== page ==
Seasonal thermal regime and climatic trends in lakes of the Tibetan highlands
- 1Department of Ecohydrology, Leibniz Institute of Freshwater Ecology and Inland Fisheries (IGB), 12587 Berlin, Germany
- 2Key Laboratory of Land Surface Process and Climate Change in Cold and Arid Regions, Northwest Institute of Eco-Environment and Resources, Chinese Academy of Sciences, Lanzhou 73000, China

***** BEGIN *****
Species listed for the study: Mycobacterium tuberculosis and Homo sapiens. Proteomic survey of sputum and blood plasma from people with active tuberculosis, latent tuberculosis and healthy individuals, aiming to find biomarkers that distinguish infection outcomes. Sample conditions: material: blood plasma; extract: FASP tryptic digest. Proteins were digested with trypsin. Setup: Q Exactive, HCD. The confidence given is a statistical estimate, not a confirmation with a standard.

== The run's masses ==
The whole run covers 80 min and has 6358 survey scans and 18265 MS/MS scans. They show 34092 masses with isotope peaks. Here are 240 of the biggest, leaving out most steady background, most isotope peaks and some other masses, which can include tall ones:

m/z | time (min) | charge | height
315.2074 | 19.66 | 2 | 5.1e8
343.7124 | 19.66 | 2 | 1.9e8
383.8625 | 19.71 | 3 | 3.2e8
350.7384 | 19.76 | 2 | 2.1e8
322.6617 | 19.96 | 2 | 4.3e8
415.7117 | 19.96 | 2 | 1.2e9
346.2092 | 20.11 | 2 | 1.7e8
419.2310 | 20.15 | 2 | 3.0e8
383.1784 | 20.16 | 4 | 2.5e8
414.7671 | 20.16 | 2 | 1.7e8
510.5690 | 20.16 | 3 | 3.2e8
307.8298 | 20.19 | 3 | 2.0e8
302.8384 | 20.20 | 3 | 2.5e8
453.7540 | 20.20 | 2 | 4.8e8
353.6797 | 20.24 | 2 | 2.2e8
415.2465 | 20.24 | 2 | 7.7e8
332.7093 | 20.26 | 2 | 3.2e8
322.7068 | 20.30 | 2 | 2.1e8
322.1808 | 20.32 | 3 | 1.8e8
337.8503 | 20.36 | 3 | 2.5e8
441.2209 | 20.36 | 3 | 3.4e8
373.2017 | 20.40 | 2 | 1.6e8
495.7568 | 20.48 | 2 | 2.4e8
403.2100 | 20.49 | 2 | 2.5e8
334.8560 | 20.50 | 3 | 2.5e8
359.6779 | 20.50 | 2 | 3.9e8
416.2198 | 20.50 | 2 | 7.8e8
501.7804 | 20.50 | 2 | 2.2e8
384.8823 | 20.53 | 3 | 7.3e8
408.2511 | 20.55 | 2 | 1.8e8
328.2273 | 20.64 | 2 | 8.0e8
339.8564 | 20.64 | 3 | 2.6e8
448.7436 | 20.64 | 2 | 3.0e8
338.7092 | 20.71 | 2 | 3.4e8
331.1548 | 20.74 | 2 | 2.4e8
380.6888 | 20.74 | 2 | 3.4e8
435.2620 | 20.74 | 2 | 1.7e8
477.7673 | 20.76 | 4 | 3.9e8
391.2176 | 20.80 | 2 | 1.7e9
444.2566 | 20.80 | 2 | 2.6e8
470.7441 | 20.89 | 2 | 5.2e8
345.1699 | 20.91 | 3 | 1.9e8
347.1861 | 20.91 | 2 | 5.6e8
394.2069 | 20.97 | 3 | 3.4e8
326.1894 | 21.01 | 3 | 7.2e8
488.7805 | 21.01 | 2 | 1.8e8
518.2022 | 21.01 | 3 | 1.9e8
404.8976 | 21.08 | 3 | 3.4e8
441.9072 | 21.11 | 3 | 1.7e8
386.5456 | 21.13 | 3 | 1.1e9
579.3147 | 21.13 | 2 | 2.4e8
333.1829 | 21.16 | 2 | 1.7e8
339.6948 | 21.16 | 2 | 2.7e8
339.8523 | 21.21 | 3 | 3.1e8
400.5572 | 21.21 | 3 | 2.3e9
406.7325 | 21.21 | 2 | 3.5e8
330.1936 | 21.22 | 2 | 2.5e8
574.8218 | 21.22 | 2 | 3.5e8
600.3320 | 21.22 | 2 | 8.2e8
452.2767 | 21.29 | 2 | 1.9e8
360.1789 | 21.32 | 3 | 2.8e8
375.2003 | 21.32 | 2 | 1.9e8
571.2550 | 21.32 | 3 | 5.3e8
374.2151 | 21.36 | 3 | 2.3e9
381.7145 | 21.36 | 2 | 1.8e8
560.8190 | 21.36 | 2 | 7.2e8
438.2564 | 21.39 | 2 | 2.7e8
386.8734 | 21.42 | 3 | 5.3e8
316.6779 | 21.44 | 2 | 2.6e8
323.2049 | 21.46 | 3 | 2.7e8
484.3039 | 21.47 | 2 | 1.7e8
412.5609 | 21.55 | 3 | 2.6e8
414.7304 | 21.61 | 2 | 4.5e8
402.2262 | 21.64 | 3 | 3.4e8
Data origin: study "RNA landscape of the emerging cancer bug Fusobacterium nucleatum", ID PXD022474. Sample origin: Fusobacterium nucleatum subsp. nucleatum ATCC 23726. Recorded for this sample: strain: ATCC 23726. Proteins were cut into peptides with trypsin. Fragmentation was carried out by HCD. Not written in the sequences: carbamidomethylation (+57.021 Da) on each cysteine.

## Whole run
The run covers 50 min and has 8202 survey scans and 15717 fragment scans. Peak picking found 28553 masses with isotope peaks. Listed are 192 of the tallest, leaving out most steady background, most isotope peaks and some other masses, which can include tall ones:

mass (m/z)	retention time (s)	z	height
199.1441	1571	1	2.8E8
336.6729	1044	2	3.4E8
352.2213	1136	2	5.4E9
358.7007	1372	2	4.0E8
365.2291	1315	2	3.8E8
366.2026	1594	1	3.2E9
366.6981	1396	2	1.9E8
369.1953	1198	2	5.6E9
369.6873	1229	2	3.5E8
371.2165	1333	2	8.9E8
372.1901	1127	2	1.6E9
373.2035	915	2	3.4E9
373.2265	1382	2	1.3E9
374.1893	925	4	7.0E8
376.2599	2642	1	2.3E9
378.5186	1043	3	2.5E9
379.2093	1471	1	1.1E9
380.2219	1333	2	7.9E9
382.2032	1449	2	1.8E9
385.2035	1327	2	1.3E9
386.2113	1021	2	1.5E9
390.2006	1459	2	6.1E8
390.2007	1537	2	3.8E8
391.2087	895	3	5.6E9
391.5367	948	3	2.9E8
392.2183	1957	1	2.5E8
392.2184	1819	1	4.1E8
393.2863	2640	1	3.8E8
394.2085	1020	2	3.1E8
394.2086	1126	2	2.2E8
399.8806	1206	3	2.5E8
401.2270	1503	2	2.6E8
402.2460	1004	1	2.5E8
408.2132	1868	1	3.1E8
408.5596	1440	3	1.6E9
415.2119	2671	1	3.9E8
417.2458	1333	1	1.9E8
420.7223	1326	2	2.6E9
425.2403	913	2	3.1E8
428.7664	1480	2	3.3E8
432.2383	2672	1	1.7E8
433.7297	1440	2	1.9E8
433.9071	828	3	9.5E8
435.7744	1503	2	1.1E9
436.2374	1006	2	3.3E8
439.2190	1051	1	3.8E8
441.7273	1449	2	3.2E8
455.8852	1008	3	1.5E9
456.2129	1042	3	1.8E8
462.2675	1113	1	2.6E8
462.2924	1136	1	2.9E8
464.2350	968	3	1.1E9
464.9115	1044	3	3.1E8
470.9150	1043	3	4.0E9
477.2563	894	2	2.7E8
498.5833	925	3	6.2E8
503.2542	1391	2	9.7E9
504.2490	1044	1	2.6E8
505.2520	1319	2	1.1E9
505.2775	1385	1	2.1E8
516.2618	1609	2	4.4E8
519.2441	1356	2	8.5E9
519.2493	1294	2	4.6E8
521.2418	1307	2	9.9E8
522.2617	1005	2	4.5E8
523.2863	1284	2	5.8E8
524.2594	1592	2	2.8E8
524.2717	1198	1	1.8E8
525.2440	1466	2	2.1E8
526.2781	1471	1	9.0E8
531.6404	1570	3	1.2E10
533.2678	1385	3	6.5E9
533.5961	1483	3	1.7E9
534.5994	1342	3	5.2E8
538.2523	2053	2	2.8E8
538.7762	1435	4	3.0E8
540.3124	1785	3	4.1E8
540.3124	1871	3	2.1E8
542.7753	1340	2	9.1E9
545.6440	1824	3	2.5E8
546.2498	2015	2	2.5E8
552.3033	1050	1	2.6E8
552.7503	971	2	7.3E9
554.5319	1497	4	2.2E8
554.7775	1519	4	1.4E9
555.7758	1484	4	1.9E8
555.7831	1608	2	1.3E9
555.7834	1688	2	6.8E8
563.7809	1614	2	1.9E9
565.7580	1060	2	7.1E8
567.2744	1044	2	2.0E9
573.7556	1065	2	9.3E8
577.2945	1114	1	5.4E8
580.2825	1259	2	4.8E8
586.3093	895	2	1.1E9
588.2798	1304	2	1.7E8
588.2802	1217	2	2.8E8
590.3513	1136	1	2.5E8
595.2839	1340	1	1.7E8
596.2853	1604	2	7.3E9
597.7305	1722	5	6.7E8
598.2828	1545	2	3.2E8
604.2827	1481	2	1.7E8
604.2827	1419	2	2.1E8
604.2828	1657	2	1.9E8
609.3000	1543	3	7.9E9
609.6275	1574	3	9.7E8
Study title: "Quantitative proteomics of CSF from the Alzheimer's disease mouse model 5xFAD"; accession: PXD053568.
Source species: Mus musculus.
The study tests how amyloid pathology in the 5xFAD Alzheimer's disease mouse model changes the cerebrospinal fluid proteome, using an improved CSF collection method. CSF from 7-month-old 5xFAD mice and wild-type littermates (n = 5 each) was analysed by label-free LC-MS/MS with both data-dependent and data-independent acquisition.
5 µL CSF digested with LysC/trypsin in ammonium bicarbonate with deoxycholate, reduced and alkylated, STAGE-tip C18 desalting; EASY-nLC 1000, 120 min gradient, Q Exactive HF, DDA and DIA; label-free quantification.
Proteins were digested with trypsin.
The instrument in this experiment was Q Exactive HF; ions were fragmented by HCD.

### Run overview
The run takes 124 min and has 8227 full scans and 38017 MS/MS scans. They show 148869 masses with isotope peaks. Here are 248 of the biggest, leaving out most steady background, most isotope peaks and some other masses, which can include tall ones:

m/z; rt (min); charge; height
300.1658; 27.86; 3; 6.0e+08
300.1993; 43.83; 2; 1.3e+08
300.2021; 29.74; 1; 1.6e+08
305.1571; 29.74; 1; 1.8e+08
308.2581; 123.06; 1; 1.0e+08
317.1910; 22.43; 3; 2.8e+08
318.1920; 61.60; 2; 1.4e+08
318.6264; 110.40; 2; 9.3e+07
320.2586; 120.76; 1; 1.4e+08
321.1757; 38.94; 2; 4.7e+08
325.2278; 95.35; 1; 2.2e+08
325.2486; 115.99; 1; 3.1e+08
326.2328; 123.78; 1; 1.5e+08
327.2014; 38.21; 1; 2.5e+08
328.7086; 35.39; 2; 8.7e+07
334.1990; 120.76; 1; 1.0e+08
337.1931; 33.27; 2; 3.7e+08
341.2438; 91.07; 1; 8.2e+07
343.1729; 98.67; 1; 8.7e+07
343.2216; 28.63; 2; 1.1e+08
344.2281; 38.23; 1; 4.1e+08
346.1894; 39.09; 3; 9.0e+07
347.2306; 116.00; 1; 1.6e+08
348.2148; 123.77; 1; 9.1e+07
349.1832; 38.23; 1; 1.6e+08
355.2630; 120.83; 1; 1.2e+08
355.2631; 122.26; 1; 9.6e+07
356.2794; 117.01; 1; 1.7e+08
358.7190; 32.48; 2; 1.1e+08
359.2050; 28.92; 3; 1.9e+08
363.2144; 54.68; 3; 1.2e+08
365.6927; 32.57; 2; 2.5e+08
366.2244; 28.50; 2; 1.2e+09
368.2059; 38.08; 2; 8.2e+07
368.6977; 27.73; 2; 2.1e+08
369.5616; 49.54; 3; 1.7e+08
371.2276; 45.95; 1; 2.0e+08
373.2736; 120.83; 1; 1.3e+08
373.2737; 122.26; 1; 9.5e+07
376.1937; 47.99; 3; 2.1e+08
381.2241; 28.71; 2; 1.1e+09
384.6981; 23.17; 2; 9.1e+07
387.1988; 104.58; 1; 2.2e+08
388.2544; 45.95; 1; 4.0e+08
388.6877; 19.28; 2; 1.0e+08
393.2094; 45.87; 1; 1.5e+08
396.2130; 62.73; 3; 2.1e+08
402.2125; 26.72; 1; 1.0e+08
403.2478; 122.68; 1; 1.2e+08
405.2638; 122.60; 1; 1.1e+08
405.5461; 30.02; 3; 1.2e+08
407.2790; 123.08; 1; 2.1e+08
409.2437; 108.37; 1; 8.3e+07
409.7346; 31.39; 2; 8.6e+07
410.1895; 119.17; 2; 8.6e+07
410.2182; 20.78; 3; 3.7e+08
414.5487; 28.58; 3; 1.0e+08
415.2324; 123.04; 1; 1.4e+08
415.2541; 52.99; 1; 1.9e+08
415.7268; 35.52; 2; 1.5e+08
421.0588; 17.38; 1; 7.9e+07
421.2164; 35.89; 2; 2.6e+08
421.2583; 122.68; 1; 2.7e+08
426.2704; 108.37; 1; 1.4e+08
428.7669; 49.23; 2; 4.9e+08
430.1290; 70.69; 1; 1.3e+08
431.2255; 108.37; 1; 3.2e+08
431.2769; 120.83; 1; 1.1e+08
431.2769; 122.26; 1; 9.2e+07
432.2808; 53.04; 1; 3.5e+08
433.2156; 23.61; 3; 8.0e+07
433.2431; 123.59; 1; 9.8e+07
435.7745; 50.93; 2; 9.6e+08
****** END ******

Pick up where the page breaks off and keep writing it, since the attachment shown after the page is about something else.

Abstract. The hydrology of the lake-rich Tibetan Plateau is important for the global climate, yet little is known about the thermal regime of Tibetan lakes due to scant data. We (i) investigated the characteristic seasonal temperature patterns and recent trends in the thermal and stratification regimes of lakes on the Tibetan Plateau and (ii) tested the performance of the one-dimensional lake parameterization scheme FLake for the Tibetan lake system. For this purpose, we combined 3 years of in situ lake temperature measurements, several decades of satellite observations, and the global reanalysis data. We chose the two largest freshwater Tibetan lakes, Ngoring and Gyaring, as study sites. The lake model FLake faithfully reproduced the specific features of the high-altitude lakes and was subsequently applied to reconstruct the vertically resolved heat transport in both lakes during the last 4 decades. The model suggested that Ngoring and Gyaring were ice-covered for about 6 months and stratified in summer for about 4 months per year with a short spring overturn and a longer autumn overturn. In summer the surface mixed boundary layer extended to 6–8 m of depth and was about 20 % shallower in the more turbid Gyaring. The thermal regime of the transparent Ngoring responded more strongly to atmospheric forcing than Gyaring, where the higher turbidity damped the response. According to the reanalysis data, air temperatures and humidity have increased, whereas solar radiation has decreased, since the 1970s. Surprisingly, the modeled mean lake temperatures did not change, nor did the phenology of the ice cover or stratification. Lake surface temperatures in summer increased only marginally. The reason is that the increase in air temperature was offset by the decrease in radiation, probably due to increasing humidity. This study demonstrates that air temperature trends are not directly coupled to lake temperatures and underscores the importance of shortwave radiation for the thermal regime of high-altitude lakes.